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Erica L. Mayer, M.D. M.P.H.

Assistant Professor, Department of Medicine, Harvard Medical School

Director, Clinical Research (Faulkner Hospital), Dana-Farber Cancer Institute

Contact Info

Erica Mayer
Dana-Farber Cancer Institute
450 Brookline Avenue
Boston, MA, 02215
Phone: 617-632-2335
Fax: 617-632-1930
Email not available


Not Available.

DF/HCC Program Affiliation

Breast Cancer
Angiogenesis, Invasion and Metastasis

Research Abstract

A phase I study of vandetanib and metronomic chemotherapy in advanced breast cancer.

Mayer EL1, Isakoff SJ2, Hannagan K1, Savoie J1, Beckman J3, Klement G4, Gelman R1, Winer EP1, Burstein HJ1.

1 Dana-Farber Cancer Institute, Harvard Medical School, Boston, MA; 2 Massachusetts General Hospital, Harvard Medical School, Boston, MA; 3 Brigham and Women’s Hospital, Harvard Medical School, Boston, MA; 4 Children’s Hospital, Harvard Medical School, Boston, MA.

Background: Vandetanib (V) is an oral tyrosine kinase inhibitor of the vascular endothelial growth factor (VEGF) receptors 2 and 3 and the epidermal growth factor receptor. Metronomic chemotherapy, continuous low-dose oral cyclophosphamide and methotrexate (CM), has activity in combination with anti-angiogenic treatments. We sought to define the safety and tolerability of all-oral combination therapy with V and CM in advanced breast cancer.
Patients and Methods: Eligible patients (pts) had stage IV breast cancer; measurable disease was not required and stable brain metastases were acceptable. Up to 4 prior chemotherapy regimens were allowable, as was prior bevacizumab. Pts with systemic anticoagulation or QTc abnormalities were excluded. Three sequential dose escalation cohorts of approximately 8 pts were enrolled. All pts received CM (C 50 mg PO qd, M 2.5 mg PO d1-2 q week), and V in 3 dose-escalation cohorts: 100 mg qd (Cohort 1), 200 mg qd (Cohort 2), and 300 mg qd (Cohort 3). Pts received V + CM until progression or unacceptable toxicity; dose adjustments were made for treatment related toxicity. The primary endpoint was safety and toxicity of the regimen; secondary endpoints included response rate, non-invasive vascular analysis of hypertension, and platelet proteomics.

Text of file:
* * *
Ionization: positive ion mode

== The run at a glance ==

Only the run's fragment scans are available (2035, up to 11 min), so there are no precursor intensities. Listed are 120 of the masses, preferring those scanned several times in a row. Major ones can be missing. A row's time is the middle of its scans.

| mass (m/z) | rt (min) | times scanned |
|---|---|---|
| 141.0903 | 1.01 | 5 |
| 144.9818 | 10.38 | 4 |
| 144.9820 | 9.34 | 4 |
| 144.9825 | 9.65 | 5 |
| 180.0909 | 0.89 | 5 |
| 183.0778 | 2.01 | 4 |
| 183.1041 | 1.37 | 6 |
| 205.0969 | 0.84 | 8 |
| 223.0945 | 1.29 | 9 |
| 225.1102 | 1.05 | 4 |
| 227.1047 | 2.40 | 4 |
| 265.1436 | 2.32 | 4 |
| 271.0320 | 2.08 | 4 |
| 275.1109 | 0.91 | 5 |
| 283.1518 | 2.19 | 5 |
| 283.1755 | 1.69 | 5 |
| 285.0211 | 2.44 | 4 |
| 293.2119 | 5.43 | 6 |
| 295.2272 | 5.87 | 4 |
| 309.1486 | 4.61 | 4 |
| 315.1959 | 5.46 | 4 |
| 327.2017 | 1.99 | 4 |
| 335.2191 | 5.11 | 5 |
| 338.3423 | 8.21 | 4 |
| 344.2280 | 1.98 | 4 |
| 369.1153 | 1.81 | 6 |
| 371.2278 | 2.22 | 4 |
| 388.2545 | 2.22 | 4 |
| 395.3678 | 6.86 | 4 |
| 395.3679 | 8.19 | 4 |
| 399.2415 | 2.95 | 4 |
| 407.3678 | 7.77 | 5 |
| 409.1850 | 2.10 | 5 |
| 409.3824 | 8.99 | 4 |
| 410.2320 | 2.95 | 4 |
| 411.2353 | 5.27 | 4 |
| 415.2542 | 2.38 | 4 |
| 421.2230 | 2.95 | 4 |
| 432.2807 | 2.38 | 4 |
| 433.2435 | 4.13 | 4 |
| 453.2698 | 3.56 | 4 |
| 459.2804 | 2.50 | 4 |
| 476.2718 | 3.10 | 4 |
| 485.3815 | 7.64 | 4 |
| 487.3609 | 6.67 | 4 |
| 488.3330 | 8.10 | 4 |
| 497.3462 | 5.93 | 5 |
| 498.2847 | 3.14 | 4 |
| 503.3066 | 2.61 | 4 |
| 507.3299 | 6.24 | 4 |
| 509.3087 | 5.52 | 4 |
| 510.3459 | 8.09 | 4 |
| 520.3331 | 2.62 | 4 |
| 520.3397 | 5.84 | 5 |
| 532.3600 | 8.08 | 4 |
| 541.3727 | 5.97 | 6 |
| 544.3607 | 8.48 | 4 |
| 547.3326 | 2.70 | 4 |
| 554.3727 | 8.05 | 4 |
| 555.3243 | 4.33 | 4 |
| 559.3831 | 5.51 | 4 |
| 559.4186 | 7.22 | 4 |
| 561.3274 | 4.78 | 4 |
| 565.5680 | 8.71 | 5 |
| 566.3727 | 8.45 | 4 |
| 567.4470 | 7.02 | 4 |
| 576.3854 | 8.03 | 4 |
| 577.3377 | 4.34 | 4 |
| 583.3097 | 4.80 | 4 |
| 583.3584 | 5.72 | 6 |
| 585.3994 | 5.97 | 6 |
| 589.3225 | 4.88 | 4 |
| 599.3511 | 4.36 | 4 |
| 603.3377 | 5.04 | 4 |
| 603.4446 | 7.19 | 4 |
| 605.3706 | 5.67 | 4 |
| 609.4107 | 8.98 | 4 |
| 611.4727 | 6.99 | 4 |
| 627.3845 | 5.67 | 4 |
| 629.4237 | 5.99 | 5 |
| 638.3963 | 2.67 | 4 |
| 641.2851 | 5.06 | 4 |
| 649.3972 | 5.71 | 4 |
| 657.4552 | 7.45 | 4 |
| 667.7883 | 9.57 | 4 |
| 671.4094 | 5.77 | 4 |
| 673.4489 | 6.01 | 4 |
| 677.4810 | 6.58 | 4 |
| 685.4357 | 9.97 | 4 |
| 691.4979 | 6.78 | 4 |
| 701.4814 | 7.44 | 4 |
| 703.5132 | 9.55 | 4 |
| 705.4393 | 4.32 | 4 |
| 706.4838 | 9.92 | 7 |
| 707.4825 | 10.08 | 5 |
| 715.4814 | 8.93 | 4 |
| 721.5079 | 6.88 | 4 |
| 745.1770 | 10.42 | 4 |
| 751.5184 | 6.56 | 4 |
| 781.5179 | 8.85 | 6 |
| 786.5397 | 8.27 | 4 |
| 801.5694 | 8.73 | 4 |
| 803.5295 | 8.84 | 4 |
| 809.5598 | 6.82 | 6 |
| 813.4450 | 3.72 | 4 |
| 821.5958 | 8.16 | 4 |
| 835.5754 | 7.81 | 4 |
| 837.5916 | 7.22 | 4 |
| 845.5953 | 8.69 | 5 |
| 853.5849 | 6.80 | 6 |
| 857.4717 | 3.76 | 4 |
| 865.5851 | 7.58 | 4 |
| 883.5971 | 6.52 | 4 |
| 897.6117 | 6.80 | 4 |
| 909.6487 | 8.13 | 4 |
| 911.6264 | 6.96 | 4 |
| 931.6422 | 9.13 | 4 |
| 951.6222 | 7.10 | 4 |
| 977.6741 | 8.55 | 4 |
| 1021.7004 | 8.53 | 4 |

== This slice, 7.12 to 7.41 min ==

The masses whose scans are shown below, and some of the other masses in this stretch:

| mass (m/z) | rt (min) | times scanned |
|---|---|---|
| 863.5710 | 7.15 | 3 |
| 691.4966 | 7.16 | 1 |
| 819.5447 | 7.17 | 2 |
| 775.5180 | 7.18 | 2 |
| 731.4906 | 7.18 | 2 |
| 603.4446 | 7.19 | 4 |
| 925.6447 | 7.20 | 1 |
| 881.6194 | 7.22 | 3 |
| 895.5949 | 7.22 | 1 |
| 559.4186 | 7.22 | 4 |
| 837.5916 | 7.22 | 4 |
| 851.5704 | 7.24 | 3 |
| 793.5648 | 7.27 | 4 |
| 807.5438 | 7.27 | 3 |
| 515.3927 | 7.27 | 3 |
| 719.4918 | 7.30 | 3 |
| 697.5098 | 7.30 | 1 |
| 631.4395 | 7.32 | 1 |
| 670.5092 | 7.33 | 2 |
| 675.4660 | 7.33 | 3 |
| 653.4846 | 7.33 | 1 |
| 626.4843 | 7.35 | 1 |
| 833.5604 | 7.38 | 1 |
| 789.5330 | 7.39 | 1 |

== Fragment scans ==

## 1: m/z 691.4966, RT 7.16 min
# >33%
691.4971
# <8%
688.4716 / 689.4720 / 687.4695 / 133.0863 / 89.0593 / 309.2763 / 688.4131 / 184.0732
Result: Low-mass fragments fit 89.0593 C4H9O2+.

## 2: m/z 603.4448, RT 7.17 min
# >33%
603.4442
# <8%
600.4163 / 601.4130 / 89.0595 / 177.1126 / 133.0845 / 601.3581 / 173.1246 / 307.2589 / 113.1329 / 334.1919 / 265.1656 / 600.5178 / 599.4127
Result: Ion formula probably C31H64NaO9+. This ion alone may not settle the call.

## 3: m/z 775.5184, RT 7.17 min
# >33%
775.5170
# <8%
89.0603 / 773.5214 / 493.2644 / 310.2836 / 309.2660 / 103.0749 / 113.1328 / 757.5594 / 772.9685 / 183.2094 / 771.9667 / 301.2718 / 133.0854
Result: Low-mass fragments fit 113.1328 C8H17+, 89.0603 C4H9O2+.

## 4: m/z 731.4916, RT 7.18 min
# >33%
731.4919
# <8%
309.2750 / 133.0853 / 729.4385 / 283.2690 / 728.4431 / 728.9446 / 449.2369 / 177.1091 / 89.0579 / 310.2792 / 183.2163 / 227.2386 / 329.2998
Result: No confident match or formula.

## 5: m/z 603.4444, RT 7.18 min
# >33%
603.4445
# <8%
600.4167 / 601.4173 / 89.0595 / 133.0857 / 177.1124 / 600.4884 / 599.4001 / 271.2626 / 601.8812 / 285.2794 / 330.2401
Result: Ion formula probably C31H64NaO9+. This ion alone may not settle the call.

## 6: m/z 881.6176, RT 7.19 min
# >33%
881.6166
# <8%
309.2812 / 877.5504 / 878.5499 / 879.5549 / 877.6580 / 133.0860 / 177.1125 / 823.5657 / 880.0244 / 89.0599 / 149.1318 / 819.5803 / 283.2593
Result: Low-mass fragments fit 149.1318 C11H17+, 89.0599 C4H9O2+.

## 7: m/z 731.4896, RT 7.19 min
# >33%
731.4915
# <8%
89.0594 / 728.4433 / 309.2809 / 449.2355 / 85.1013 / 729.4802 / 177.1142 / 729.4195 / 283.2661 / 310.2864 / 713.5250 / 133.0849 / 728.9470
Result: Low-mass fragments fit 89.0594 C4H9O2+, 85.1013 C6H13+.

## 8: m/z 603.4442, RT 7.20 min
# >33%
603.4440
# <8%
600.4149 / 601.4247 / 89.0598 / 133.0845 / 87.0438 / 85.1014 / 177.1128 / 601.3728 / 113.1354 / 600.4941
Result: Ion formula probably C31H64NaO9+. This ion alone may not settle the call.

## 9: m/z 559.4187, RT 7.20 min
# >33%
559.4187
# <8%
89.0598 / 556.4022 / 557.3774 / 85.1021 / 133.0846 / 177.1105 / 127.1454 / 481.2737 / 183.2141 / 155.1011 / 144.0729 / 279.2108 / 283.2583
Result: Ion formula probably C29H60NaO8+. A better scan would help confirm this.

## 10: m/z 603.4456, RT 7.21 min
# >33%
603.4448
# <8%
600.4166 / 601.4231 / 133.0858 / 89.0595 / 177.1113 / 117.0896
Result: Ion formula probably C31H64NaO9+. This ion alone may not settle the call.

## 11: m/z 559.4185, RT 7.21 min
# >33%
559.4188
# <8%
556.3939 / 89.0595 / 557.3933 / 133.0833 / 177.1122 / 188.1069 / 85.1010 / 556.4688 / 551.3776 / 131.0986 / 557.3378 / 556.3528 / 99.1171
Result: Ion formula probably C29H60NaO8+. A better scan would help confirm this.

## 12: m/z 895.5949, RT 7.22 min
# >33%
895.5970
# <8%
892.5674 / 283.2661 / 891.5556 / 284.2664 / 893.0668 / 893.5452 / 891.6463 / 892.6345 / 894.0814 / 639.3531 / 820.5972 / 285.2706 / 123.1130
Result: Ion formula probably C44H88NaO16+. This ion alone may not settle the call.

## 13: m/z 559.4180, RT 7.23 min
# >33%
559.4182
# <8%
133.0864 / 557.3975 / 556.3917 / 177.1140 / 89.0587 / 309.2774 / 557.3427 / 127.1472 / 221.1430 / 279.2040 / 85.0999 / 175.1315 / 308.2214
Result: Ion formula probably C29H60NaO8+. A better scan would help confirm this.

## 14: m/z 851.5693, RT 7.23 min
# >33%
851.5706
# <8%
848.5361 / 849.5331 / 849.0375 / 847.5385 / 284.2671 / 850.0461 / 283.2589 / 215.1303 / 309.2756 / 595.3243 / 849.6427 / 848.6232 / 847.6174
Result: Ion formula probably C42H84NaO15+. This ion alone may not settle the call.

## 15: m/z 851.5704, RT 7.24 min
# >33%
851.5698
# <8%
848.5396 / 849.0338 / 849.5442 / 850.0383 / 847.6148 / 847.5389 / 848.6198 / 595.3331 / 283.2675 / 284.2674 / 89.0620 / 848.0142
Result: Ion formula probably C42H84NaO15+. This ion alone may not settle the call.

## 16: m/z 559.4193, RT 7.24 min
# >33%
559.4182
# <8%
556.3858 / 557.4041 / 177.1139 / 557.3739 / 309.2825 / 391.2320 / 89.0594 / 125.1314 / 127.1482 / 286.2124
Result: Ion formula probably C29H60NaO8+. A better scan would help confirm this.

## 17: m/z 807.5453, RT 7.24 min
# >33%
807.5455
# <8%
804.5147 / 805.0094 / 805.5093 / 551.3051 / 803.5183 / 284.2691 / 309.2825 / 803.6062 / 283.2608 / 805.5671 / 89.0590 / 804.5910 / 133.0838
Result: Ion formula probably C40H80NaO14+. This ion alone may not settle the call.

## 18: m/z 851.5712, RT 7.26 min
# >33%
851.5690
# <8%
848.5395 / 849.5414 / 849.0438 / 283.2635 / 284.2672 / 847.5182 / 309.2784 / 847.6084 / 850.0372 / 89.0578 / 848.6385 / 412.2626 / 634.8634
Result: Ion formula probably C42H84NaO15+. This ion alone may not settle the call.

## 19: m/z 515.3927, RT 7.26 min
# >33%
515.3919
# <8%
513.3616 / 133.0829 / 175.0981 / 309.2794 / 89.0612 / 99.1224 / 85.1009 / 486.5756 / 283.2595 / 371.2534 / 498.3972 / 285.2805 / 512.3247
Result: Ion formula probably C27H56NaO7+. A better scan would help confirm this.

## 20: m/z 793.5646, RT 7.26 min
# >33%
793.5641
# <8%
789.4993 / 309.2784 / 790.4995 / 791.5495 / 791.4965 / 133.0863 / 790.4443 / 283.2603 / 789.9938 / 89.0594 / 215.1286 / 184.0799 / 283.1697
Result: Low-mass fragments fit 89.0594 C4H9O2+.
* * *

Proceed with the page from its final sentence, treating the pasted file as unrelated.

Results: 24 pts (median age 49 years) entered the study. 83% had visceral disease, 92% had received prior chemotherapy for metastatic disease (median number of regimens, 2), and 38% had received prior bevacizumab. Median cycles of therapy completed was 2 (range 1-8); median number of weeks on study was 8 (range 2-33). Toxicities in Cohorts 1 and 2 were generally manageable, and most commonly consisted of diarrhea, nausea, fatigue, abnormal hepatic function, and hyperglycemia. Despite fewer cycles of drug exposure, increased toxicity was observed in Cohort 3, including 3 episodes of dose limiting toxicity (mucositis/rash, 1; abnormal hepatic function, 2). One-third of pts required V dose reduction, and 21% of pts came off study for toxicities including cerebrovascular event (1), pulmonary embolus (1), rash (1), abnormal hepatic function (1), and myocarditis (1). Moderate hypertension was observed in 42% of pts, with a single grade 3 event. Of the 20 response-evaluable pts, 2 (10%, 95% CI 1.2 – 31.7 %) demonstrated partial response, one lasting over 30 weeks, and 3 had stable disease > 24 wks (15%, 95% CI 3.2 – 37.9%). Results from correlative vascular hypertension analyses and platelet proteomics will be presented.

Conclusions: The all-oral regimen of V + CM was tolerable at a maximum dose of V 200 mg qd. Dose-limiting toxicity was seen in the V 300 mg cohort. Modest clinical activity in this heavily pretreated population was observed, and supports further investigation of this anti-angiogenic regimen in advanced breast cancer.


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